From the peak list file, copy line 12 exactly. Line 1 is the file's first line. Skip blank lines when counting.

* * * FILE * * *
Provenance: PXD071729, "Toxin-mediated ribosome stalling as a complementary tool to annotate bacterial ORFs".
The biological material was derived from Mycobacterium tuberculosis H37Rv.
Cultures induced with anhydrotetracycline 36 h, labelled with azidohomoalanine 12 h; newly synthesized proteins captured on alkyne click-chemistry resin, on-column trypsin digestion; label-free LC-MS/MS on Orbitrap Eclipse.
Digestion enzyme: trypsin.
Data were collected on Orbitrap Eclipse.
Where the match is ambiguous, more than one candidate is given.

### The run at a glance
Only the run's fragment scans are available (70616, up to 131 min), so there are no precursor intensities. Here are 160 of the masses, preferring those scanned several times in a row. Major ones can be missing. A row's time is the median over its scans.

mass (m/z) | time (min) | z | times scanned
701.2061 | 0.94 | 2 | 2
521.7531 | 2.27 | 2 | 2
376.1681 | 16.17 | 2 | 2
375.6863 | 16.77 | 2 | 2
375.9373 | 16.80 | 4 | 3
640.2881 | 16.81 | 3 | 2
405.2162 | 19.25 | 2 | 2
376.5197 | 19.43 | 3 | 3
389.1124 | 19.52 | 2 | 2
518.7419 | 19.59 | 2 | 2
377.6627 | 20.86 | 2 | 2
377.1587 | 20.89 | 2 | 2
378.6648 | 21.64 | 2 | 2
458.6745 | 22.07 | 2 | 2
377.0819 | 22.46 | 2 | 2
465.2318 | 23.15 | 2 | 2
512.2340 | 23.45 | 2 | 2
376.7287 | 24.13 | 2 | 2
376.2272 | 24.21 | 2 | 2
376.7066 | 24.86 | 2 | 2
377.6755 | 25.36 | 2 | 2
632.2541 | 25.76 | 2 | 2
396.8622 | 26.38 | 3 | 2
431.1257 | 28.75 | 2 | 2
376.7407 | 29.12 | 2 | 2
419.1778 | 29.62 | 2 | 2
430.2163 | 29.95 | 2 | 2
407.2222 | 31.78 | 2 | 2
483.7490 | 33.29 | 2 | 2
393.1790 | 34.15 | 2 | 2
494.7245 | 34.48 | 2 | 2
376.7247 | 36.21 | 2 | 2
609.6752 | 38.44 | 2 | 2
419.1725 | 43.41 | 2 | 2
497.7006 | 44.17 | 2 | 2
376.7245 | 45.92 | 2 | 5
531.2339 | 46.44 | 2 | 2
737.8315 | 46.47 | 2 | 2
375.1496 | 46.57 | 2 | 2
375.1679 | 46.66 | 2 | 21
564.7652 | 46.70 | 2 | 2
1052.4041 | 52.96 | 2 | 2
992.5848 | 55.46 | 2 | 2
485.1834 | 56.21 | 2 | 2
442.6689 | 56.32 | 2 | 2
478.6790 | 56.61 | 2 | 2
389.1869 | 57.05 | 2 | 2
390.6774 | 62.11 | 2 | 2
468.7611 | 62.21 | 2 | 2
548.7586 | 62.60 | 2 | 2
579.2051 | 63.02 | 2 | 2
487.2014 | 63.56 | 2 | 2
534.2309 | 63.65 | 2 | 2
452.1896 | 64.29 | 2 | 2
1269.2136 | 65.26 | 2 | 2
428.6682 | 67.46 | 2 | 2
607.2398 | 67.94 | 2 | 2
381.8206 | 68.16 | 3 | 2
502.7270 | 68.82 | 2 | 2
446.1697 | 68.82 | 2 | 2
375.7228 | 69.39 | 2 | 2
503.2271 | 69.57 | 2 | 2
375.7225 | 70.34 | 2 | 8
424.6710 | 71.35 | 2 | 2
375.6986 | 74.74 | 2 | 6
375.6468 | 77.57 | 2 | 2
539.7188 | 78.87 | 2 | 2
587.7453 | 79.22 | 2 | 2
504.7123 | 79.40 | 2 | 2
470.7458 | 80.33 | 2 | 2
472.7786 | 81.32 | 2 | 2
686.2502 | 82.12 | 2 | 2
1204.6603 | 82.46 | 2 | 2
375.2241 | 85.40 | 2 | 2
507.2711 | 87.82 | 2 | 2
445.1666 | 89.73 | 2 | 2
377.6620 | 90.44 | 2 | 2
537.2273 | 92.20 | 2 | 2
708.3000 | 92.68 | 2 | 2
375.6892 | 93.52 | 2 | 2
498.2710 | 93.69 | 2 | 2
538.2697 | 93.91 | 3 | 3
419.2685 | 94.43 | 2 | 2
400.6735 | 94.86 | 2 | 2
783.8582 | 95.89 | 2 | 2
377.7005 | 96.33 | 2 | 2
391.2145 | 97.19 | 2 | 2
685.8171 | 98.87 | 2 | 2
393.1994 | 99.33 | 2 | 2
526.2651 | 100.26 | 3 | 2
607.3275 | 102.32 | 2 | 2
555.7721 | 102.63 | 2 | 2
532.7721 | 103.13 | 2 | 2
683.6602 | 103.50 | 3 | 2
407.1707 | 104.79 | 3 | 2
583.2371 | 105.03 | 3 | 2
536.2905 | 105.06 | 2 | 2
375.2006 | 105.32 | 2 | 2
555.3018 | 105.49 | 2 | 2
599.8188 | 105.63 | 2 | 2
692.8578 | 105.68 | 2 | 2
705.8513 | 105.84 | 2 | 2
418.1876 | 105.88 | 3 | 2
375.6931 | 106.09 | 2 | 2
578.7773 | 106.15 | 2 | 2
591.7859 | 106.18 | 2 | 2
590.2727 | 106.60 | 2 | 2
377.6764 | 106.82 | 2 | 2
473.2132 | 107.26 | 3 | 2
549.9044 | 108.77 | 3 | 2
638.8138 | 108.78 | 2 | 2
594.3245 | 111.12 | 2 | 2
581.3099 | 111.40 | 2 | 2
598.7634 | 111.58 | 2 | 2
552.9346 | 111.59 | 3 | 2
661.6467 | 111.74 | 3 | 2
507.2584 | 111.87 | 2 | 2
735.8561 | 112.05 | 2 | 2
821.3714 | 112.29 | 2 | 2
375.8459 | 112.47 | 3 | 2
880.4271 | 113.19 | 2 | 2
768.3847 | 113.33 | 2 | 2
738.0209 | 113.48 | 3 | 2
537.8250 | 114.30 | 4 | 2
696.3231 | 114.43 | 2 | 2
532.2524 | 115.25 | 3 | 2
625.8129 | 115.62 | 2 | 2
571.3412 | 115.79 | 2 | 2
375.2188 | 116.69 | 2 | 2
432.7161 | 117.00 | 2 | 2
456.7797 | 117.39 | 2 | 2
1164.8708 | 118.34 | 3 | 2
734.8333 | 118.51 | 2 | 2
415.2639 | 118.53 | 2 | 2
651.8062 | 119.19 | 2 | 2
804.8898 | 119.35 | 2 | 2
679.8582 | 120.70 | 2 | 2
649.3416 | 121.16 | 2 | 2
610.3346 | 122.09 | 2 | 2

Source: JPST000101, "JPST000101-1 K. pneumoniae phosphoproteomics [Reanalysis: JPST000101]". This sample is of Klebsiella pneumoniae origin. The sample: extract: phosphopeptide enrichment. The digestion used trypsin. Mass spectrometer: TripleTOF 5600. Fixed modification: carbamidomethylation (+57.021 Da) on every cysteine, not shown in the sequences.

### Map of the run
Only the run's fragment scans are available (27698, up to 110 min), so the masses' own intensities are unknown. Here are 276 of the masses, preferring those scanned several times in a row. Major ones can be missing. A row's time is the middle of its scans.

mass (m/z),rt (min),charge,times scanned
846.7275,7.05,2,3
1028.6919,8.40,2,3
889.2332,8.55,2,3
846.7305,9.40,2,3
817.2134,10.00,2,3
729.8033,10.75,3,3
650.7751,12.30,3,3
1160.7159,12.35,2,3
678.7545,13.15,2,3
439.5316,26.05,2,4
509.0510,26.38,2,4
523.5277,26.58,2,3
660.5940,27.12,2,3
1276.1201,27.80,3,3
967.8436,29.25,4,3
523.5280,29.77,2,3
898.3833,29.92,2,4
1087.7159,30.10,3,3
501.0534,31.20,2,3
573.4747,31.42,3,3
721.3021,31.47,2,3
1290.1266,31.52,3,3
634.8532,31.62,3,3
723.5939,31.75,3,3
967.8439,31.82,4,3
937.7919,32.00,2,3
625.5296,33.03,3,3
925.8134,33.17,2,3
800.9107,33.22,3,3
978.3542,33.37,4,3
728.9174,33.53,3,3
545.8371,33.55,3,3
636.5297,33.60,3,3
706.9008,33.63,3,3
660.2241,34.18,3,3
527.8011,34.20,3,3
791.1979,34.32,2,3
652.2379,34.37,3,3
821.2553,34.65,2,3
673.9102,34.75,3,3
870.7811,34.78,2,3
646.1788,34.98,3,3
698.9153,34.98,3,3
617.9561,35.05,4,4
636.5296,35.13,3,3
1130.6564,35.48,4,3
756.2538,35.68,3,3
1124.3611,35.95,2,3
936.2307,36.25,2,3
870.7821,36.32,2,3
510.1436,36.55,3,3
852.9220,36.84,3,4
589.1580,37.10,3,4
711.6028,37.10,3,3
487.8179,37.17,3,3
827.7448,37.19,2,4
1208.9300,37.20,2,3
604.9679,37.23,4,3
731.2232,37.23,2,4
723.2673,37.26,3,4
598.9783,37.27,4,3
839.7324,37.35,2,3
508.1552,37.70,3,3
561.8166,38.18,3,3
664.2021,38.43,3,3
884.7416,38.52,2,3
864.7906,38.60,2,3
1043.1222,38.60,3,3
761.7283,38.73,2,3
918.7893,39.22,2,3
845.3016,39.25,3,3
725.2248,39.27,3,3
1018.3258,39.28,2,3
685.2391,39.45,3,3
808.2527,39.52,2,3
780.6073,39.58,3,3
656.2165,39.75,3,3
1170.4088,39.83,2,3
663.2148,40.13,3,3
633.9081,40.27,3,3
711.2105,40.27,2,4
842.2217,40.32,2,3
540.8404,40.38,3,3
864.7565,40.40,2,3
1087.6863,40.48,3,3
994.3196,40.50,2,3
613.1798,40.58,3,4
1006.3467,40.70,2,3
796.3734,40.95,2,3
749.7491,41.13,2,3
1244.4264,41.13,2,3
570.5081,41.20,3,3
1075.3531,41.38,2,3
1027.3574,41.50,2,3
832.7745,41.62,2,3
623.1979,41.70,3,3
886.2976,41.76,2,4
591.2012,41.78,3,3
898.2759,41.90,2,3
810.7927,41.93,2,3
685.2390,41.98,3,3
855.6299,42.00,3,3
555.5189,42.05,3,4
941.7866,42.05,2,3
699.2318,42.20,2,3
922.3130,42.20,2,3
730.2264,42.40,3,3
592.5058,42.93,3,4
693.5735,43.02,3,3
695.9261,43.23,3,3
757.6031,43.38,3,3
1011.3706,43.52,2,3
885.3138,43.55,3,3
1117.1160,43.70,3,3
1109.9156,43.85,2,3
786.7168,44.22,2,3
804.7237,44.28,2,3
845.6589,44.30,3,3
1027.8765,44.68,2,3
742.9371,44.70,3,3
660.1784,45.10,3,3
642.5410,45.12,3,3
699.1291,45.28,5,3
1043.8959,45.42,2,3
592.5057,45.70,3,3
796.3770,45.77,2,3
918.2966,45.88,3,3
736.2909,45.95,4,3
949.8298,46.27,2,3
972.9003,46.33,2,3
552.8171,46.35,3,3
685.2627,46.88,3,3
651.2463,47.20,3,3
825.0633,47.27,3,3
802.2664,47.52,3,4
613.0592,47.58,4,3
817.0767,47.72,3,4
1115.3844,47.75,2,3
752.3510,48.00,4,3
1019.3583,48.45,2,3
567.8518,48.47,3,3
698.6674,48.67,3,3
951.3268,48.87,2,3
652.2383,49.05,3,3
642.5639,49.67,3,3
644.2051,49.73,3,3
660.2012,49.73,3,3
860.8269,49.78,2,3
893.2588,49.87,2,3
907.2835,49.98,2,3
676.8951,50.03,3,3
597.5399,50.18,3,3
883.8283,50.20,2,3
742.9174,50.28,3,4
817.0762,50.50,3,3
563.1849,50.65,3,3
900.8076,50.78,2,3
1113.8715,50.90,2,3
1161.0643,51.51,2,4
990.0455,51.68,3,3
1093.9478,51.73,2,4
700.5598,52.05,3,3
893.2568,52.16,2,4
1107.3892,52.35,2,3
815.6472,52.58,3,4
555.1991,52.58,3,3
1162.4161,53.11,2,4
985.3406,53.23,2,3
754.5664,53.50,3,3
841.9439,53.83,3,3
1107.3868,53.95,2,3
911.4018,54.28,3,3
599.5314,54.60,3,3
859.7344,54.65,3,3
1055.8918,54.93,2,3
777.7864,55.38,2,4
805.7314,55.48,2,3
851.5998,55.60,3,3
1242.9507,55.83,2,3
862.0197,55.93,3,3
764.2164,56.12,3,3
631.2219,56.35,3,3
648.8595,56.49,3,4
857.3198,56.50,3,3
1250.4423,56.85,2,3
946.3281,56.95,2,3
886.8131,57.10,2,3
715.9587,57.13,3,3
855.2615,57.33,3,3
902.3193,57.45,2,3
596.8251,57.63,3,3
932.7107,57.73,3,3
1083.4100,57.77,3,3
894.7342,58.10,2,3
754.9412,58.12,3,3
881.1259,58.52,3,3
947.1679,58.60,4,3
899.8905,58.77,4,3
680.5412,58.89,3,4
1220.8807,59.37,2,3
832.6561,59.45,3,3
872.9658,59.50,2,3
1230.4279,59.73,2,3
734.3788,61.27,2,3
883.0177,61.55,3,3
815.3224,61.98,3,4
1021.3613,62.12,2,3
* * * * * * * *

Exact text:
376.1681 | 16.17 | 2 | 2